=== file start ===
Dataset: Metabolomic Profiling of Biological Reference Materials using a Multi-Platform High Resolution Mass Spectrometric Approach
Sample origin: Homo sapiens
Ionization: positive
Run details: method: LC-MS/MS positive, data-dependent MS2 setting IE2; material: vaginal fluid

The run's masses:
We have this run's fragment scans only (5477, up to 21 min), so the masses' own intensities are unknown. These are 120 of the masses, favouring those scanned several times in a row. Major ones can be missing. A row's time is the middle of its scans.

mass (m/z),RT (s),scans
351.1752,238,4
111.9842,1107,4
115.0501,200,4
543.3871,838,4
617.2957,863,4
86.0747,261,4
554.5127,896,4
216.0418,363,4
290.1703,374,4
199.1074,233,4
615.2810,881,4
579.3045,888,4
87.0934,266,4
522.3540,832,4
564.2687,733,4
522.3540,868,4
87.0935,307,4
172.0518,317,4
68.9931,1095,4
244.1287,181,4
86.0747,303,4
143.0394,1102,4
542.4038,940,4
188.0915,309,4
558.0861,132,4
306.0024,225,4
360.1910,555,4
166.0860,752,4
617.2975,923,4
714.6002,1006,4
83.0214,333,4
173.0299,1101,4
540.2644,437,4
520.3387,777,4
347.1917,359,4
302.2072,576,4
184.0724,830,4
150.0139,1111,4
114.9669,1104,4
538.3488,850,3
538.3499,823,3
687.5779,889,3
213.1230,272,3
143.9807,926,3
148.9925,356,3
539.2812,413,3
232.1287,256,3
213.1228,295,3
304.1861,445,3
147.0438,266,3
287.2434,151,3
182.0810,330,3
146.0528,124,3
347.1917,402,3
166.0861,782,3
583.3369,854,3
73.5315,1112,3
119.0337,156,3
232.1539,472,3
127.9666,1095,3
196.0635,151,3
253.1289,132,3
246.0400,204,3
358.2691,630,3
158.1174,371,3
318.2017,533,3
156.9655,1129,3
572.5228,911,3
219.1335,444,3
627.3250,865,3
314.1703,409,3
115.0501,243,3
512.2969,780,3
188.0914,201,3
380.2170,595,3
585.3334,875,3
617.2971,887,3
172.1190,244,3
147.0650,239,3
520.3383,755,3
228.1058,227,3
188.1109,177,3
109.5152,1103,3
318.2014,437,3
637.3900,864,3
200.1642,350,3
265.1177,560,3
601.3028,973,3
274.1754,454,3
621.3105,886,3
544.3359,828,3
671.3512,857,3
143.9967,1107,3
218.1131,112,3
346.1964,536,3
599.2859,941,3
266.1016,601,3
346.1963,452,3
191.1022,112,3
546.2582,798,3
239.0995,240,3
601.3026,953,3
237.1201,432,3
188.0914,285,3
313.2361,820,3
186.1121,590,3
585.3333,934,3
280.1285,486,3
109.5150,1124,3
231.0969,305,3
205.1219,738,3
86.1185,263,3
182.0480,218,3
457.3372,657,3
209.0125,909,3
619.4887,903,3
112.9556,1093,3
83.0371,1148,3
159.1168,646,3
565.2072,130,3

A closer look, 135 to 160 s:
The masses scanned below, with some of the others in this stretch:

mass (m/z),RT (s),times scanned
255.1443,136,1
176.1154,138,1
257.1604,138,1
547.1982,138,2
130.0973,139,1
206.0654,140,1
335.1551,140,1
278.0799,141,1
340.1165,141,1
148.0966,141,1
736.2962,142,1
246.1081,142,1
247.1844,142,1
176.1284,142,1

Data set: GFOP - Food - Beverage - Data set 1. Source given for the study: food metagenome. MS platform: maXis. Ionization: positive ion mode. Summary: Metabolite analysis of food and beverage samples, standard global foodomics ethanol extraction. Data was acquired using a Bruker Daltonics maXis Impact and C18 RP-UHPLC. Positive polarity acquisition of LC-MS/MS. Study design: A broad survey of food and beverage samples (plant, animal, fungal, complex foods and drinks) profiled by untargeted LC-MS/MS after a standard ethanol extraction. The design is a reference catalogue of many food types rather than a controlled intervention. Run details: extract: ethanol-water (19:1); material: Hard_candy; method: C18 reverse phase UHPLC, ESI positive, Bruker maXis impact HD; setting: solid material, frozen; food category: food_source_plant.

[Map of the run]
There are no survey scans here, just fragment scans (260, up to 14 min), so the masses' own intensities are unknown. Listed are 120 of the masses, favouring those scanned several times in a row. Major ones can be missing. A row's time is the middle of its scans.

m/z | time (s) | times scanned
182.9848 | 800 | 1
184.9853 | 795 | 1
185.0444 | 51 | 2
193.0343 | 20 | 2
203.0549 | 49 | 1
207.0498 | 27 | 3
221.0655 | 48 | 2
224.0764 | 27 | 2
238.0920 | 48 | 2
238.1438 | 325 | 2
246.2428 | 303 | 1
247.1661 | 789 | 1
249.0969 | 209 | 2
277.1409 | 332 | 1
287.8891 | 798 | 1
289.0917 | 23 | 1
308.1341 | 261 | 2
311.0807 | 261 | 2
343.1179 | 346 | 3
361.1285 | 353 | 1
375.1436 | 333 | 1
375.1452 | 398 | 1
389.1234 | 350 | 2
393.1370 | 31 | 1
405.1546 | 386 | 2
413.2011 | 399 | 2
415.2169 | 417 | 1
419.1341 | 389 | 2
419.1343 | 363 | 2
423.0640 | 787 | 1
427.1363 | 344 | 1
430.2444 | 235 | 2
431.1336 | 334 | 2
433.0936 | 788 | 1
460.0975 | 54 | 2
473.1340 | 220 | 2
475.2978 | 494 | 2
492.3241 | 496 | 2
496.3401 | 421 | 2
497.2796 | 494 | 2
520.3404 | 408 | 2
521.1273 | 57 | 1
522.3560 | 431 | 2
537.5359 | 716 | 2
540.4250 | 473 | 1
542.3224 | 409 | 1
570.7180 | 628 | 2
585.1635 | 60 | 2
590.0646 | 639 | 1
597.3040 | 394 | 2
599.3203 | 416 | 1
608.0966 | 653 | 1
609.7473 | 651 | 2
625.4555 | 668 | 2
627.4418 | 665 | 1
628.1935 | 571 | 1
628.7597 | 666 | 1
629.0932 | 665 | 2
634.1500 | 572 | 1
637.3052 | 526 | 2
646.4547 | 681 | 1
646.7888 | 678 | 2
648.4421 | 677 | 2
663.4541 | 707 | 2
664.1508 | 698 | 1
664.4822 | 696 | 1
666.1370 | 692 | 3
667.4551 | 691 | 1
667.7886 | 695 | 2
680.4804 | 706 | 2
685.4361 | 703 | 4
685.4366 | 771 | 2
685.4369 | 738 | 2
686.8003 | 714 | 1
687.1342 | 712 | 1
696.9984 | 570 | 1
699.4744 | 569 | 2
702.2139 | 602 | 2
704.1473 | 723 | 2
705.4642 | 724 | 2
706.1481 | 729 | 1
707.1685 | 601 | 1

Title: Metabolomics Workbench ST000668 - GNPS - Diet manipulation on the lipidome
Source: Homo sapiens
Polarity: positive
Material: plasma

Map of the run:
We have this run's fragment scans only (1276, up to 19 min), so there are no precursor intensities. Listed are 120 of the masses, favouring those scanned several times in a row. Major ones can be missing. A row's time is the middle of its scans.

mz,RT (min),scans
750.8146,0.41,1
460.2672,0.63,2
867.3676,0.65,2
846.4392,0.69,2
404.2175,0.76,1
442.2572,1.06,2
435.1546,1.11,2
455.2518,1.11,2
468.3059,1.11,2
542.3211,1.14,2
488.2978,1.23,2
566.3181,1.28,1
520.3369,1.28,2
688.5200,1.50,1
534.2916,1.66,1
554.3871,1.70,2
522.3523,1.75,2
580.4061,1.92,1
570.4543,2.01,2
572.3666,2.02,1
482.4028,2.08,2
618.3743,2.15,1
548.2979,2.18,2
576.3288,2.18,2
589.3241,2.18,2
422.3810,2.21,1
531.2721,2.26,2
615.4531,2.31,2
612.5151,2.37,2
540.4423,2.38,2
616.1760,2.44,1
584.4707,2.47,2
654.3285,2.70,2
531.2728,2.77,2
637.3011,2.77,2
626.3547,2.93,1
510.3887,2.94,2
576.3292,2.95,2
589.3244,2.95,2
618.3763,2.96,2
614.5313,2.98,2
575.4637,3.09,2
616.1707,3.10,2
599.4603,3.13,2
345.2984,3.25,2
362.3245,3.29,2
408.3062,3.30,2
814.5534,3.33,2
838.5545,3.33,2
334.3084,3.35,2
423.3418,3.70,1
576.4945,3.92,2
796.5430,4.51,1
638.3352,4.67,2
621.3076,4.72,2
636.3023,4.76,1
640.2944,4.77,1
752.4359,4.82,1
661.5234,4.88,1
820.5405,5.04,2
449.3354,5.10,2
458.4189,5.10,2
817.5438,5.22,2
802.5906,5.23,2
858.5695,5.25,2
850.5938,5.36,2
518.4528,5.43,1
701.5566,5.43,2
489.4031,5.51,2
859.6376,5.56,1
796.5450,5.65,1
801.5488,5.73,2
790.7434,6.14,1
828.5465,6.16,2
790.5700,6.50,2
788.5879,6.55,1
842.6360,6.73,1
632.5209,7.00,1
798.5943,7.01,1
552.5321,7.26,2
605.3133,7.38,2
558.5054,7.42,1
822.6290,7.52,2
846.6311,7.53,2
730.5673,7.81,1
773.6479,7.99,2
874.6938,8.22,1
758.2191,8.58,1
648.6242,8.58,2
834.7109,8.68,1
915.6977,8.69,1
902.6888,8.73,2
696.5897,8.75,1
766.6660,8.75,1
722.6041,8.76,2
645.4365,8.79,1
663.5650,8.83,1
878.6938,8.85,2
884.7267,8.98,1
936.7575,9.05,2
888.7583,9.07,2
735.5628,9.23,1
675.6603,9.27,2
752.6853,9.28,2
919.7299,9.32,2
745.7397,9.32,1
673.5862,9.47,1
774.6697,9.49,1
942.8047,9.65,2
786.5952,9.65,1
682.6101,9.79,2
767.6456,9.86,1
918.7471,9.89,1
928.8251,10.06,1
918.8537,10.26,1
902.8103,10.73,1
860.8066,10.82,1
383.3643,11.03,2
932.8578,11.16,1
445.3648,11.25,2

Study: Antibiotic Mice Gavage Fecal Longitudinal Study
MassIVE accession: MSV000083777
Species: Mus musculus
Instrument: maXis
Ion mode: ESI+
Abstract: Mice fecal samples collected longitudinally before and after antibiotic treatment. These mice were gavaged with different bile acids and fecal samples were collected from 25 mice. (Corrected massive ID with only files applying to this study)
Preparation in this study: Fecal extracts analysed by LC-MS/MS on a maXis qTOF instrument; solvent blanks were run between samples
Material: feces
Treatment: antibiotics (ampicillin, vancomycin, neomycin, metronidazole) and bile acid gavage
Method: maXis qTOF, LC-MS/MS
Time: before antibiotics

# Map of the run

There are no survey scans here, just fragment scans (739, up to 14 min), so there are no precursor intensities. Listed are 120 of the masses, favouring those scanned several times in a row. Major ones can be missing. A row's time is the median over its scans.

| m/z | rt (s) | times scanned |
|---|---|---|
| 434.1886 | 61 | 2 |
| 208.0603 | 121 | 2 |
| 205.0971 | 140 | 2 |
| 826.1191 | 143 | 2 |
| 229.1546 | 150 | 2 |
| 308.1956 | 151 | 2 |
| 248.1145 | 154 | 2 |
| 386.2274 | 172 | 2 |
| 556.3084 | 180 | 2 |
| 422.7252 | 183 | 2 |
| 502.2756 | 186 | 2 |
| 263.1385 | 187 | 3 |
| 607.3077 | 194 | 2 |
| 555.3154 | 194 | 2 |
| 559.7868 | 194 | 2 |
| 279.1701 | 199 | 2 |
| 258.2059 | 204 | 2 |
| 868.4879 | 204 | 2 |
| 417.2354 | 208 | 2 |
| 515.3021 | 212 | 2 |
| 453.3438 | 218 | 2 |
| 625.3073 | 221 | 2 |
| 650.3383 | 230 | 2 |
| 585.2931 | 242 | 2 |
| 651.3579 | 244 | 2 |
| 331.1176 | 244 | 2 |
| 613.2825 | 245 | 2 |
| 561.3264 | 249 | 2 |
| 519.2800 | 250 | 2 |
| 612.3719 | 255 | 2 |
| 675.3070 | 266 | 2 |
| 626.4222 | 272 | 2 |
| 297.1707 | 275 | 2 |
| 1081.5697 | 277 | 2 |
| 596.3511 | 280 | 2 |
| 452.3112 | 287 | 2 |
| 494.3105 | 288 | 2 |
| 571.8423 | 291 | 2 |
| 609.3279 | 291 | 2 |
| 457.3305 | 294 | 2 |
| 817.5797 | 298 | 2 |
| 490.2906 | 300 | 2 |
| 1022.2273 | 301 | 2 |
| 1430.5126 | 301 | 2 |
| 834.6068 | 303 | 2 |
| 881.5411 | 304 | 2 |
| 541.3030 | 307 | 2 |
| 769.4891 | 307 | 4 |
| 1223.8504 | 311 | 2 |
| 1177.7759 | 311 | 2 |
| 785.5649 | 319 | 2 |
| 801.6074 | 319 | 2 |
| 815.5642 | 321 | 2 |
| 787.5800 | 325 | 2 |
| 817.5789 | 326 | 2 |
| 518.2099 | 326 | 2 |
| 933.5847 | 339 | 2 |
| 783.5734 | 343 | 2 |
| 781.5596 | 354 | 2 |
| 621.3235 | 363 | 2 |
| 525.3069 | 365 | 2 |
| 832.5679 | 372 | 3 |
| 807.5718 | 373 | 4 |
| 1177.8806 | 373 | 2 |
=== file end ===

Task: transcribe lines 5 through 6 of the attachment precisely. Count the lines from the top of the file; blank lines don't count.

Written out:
The run's masses:
We have this run's fragment scans only (5477, up to 21 min), so the masses' own intensities are unknown. These are 120 of the masses, favouring those scanned several times in a row. Major ones can be missing. A row's time is the middle of its scans.